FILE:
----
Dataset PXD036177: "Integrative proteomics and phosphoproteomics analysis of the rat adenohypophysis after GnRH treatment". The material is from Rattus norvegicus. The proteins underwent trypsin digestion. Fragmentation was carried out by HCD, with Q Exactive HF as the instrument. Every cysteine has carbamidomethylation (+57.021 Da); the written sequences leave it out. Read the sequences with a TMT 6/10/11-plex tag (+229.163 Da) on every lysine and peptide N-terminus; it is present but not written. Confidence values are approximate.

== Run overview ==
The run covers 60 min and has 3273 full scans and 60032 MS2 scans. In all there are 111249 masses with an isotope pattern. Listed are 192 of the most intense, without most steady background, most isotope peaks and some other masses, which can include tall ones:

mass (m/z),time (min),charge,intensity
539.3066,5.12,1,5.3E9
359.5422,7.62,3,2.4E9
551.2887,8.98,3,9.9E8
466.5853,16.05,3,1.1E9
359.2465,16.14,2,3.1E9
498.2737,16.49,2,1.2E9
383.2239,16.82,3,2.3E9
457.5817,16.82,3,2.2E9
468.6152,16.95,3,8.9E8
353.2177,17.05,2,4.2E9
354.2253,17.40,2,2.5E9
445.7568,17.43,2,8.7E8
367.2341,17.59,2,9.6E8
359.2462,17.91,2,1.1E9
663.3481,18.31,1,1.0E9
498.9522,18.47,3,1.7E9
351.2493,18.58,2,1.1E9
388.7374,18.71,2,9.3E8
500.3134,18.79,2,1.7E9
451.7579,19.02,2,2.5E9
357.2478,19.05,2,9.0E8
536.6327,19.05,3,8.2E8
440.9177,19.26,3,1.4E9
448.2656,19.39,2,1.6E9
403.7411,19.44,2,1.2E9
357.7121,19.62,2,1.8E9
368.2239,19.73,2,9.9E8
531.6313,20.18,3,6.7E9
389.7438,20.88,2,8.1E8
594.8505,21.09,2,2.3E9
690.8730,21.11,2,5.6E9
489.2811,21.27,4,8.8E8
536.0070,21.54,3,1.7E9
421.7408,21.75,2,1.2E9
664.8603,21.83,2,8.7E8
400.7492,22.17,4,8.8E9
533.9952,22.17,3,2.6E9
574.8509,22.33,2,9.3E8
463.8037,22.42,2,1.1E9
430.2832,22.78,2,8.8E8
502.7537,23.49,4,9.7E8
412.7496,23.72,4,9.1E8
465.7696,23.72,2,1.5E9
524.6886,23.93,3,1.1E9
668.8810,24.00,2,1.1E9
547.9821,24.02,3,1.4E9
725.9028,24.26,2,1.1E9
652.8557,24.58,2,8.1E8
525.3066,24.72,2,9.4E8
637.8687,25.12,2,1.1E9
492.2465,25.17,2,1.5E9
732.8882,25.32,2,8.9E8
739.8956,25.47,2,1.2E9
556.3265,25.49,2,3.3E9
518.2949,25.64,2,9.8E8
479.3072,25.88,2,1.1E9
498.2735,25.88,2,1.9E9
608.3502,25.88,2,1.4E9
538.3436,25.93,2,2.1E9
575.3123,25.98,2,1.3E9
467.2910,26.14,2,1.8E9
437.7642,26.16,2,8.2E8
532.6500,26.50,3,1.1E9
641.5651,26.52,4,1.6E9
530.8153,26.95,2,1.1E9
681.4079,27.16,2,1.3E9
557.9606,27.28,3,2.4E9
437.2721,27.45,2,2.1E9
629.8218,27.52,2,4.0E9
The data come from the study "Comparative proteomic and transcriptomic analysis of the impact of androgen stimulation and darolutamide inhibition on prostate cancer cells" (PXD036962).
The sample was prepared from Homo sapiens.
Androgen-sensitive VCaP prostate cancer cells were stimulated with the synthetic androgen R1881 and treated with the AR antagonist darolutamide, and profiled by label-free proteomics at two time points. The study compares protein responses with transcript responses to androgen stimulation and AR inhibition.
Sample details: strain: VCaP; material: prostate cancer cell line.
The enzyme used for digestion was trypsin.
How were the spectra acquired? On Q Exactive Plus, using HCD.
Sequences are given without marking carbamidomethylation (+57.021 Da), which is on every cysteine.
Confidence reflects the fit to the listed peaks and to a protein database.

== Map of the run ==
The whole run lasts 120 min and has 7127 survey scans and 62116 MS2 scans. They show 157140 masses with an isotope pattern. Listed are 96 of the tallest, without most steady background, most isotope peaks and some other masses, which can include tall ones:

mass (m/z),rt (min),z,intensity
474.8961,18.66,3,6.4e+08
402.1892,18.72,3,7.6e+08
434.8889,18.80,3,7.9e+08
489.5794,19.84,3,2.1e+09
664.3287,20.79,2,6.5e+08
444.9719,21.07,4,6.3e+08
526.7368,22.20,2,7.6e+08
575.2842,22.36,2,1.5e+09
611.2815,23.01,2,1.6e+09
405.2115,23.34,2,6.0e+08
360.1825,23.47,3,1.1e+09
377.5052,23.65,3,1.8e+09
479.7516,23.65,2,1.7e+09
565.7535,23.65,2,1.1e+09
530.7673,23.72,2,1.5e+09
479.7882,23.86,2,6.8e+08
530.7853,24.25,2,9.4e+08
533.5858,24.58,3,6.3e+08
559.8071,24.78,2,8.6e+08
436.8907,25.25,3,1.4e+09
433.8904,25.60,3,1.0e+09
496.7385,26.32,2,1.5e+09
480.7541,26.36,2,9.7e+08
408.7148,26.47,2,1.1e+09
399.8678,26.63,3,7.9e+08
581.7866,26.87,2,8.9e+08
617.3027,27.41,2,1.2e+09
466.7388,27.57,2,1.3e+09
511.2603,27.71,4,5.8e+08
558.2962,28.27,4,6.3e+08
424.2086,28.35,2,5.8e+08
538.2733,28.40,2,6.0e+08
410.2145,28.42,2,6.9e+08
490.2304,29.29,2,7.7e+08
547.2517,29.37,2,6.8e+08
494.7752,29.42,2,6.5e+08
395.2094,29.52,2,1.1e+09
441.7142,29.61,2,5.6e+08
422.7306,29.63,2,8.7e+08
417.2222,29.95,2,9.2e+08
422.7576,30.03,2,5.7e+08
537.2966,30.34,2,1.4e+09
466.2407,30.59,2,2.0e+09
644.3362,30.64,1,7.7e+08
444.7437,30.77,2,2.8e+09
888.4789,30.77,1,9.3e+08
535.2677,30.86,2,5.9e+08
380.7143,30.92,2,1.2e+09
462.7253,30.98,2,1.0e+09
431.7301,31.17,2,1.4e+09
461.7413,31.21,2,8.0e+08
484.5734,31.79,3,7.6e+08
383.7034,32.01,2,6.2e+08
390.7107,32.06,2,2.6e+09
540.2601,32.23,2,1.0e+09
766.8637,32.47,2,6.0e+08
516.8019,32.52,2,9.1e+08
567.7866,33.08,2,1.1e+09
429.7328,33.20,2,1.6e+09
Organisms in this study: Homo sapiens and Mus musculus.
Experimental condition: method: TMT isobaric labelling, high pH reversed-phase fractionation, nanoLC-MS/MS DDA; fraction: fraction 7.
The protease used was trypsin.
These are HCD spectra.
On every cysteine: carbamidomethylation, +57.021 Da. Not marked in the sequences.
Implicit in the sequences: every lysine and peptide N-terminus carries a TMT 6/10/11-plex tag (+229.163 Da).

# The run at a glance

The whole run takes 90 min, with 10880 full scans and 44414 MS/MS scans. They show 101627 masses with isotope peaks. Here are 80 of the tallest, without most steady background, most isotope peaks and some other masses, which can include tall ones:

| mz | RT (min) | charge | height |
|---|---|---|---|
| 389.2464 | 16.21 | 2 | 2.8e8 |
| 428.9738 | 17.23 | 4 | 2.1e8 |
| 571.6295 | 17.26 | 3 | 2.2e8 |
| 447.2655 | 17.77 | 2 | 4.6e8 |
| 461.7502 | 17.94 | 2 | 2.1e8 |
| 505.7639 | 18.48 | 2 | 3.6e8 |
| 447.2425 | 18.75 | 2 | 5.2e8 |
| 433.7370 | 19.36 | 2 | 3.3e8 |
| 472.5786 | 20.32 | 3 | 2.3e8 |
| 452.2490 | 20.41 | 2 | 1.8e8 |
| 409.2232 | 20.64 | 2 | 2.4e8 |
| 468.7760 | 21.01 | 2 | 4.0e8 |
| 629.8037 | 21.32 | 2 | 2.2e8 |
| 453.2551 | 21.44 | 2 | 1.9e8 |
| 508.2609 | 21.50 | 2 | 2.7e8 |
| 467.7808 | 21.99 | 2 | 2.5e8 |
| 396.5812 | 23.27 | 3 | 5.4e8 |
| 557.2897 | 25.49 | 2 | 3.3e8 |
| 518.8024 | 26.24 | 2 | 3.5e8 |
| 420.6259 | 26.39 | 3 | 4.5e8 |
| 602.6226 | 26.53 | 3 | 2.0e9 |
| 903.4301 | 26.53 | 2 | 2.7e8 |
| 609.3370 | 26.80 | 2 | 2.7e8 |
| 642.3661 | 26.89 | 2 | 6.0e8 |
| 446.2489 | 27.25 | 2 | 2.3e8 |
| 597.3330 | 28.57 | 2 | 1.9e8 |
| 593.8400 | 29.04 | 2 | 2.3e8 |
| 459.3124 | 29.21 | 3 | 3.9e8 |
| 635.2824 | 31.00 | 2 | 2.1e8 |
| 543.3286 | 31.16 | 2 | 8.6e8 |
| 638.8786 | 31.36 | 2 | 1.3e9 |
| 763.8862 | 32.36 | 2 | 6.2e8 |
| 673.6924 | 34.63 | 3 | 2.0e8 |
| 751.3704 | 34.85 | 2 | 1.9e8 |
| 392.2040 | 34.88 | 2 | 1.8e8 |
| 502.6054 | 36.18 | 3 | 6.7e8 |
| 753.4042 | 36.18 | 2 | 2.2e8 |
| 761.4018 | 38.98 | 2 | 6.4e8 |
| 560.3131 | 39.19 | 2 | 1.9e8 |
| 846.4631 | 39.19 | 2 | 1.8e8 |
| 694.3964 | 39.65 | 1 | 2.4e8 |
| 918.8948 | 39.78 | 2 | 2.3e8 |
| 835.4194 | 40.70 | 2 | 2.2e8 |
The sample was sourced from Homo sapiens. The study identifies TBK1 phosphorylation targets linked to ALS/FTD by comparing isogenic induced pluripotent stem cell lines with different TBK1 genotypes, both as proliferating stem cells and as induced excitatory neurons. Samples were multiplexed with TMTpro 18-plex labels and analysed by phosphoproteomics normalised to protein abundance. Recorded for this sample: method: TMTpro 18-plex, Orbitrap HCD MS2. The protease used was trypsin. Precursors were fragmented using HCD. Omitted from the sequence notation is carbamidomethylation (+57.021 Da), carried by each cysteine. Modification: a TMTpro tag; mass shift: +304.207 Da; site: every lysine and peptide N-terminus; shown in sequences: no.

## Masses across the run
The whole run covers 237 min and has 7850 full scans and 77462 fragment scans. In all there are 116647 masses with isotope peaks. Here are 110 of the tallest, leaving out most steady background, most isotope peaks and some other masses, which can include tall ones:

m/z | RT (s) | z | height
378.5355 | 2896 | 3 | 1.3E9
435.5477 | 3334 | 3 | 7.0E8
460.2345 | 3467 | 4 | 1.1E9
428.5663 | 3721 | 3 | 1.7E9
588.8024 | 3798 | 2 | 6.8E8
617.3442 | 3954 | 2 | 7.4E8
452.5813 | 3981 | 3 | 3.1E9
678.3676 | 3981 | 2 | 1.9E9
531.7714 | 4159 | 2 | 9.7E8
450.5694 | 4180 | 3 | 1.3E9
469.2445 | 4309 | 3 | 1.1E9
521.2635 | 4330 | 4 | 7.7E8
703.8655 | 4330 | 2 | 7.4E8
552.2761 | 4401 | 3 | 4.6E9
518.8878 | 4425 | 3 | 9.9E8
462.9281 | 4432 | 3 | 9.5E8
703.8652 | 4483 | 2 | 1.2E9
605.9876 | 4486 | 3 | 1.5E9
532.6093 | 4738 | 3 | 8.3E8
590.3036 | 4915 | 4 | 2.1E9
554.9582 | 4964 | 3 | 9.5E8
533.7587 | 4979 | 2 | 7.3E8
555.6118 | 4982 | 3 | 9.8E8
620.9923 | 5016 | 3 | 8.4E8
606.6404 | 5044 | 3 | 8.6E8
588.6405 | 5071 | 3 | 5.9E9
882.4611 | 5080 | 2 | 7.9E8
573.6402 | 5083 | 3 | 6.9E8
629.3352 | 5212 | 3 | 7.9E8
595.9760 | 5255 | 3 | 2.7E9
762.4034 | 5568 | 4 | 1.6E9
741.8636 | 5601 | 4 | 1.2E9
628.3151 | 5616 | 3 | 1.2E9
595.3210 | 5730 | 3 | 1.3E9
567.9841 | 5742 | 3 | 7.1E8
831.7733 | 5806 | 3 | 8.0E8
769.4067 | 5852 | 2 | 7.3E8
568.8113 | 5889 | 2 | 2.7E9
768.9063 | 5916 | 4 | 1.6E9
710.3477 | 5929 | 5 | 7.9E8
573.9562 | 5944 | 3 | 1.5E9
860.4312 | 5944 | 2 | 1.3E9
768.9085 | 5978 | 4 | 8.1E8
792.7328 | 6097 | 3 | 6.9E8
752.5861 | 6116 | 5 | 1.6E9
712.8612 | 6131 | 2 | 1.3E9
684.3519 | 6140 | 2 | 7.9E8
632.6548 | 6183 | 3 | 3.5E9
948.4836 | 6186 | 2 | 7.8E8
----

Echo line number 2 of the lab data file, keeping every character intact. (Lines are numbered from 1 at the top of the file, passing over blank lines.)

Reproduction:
== Run overview ==